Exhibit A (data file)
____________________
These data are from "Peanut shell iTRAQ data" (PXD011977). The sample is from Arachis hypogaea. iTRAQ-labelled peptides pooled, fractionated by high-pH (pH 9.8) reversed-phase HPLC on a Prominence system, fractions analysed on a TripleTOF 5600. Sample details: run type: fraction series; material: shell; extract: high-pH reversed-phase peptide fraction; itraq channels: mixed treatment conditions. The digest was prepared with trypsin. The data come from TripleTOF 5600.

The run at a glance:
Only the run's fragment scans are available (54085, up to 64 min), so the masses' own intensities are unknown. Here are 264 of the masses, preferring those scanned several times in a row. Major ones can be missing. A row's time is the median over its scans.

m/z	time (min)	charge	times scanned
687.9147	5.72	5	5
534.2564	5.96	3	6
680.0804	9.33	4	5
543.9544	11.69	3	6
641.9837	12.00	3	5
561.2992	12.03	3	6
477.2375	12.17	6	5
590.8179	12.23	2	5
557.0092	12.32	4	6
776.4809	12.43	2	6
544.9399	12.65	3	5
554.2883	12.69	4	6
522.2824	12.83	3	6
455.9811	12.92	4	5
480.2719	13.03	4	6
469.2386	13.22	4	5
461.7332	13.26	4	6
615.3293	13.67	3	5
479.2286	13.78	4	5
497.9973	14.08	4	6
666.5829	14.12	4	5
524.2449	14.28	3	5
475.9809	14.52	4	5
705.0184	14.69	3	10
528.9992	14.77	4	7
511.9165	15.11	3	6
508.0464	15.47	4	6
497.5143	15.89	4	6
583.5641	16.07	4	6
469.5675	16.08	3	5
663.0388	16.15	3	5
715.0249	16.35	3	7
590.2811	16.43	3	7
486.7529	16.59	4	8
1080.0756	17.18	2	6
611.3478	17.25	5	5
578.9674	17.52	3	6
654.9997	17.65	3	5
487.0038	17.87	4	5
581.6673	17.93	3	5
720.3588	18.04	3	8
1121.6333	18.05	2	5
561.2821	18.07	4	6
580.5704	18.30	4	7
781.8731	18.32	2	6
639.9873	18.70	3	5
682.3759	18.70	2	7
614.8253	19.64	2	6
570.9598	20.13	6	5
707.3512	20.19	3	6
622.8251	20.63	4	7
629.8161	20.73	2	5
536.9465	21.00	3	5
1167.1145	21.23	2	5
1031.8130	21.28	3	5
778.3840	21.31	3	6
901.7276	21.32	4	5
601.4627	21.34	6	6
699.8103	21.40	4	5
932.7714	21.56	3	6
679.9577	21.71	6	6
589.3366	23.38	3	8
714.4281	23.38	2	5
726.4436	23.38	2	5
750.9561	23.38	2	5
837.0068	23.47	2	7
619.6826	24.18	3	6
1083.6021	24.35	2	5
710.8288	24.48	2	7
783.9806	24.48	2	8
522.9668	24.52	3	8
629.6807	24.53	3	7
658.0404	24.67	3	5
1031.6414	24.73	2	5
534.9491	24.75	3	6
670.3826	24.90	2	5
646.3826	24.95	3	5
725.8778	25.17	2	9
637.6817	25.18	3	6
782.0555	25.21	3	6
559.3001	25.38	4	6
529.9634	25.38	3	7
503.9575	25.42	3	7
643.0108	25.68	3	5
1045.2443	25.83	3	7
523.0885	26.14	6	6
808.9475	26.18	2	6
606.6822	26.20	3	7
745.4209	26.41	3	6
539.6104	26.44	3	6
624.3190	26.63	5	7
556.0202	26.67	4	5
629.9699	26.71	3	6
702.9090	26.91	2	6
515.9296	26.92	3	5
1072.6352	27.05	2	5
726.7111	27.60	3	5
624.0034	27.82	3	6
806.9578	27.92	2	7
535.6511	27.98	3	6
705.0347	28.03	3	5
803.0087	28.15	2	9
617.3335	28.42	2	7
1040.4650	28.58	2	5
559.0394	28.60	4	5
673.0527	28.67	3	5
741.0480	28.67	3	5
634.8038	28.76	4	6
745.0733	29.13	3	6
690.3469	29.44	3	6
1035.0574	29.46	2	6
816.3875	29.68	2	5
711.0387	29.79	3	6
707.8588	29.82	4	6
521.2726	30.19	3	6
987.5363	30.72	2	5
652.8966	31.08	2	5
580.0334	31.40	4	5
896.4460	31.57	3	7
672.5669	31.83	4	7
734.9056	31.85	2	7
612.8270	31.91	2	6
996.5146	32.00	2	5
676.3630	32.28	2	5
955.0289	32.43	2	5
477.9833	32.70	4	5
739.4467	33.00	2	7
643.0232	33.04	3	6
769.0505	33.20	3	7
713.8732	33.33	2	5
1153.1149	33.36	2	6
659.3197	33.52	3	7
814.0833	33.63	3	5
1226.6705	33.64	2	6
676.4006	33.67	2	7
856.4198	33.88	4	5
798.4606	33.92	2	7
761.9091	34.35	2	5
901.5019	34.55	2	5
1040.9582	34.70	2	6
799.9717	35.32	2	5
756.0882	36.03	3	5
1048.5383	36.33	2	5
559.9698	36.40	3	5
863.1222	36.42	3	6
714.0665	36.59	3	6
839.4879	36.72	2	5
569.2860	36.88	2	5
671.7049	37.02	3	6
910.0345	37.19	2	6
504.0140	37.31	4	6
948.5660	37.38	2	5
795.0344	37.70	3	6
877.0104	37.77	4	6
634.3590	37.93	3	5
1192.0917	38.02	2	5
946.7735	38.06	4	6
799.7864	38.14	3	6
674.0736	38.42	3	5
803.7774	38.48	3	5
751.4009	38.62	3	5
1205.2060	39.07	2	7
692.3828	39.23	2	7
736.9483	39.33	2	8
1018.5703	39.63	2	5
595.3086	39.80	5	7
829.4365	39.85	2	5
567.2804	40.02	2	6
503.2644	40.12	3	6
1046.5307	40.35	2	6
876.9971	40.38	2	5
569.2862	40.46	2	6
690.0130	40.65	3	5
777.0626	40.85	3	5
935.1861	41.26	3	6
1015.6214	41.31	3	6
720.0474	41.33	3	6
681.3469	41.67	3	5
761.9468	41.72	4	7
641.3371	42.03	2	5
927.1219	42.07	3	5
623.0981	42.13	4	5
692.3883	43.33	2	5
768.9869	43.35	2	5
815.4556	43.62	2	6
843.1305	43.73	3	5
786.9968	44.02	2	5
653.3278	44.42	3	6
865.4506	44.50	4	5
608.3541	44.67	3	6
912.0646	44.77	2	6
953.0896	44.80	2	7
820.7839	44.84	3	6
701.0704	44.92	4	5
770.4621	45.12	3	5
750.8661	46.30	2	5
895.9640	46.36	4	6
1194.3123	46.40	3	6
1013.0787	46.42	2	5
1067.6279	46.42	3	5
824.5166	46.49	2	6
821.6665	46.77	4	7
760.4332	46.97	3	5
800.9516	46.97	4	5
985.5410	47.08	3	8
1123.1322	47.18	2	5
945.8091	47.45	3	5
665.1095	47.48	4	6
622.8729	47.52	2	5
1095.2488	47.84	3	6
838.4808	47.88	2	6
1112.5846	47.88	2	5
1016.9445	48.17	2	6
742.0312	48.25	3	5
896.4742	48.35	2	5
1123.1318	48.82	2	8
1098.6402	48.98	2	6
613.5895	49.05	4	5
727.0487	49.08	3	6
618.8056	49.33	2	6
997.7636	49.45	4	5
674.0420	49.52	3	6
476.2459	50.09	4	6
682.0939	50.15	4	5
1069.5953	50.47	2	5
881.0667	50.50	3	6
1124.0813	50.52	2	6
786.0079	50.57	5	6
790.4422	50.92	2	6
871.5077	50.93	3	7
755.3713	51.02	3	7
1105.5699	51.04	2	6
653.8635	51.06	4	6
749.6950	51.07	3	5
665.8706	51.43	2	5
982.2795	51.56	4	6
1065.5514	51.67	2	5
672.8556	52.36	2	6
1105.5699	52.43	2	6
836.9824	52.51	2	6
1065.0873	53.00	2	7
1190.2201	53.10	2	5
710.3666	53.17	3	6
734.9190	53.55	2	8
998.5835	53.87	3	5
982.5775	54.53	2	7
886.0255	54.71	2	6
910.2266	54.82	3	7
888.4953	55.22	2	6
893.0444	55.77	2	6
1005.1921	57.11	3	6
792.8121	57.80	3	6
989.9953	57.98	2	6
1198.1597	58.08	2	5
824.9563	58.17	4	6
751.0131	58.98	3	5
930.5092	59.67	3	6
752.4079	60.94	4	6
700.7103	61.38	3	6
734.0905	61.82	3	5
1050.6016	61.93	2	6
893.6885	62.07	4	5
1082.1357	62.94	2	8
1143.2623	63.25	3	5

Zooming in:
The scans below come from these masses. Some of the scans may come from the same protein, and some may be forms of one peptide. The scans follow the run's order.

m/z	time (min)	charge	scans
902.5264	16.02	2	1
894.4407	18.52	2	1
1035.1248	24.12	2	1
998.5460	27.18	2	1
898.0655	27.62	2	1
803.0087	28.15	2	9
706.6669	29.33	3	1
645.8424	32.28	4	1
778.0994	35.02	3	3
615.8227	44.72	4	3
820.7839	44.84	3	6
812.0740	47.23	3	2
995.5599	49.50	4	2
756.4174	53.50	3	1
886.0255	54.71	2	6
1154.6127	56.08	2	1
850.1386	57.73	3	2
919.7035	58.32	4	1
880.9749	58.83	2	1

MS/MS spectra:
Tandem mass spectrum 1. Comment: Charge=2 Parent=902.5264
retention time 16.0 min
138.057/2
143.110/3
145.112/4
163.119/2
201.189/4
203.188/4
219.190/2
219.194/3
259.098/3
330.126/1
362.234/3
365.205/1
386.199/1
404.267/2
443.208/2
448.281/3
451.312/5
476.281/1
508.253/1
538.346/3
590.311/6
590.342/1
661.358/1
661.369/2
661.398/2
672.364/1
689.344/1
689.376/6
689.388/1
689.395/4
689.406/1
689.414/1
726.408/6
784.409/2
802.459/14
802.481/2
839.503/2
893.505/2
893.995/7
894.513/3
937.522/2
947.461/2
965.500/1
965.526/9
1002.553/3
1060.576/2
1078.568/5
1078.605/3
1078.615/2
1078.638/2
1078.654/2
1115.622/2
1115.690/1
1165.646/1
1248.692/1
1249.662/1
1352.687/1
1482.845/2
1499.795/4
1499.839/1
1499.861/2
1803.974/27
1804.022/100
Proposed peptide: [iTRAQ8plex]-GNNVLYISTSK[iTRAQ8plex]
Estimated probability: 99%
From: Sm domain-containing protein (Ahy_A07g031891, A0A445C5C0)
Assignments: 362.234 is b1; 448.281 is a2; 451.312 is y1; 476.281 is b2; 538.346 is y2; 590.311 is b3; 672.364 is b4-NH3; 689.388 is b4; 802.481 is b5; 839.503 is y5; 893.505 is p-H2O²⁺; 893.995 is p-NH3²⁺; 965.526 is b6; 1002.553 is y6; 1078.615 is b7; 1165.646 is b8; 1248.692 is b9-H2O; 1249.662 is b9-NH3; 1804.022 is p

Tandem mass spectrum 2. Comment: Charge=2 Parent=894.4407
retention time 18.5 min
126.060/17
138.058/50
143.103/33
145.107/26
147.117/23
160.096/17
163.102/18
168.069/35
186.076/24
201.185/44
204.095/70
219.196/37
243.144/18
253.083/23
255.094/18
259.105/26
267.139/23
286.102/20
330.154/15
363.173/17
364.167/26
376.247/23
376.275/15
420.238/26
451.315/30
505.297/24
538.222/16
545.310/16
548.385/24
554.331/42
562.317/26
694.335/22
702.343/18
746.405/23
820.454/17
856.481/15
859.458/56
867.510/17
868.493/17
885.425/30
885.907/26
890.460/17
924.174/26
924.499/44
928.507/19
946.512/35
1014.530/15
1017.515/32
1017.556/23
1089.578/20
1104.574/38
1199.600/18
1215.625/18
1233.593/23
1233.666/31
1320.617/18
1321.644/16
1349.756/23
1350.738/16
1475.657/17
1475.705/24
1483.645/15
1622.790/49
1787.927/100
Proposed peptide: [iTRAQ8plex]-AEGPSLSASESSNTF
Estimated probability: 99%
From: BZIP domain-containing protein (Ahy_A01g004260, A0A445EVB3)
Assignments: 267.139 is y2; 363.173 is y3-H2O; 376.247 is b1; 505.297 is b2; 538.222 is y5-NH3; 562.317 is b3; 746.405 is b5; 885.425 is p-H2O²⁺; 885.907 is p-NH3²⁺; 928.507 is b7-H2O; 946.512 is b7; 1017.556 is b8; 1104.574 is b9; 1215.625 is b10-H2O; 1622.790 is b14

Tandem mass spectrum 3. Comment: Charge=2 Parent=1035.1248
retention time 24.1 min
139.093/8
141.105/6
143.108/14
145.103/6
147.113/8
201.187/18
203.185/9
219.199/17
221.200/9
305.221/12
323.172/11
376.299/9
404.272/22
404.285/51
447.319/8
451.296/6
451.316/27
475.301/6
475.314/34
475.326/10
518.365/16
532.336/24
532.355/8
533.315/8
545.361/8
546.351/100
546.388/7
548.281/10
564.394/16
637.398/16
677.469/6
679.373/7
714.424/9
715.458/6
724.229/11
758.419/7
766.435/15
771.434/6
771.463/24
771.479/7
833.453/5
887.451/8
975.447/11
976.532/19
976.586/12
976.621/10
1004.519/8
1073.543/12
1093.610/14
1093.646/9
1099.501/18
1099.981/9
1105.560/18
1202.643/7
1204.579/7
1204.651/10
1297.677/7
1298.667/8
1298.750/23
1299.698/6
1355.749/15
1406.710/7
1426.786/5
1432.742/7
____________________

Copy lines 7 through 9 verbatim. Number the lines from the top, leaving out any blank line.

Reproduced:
680.0804	9.33	4	5
543.9544	11.69	3	6
641.9837	12.00	3	5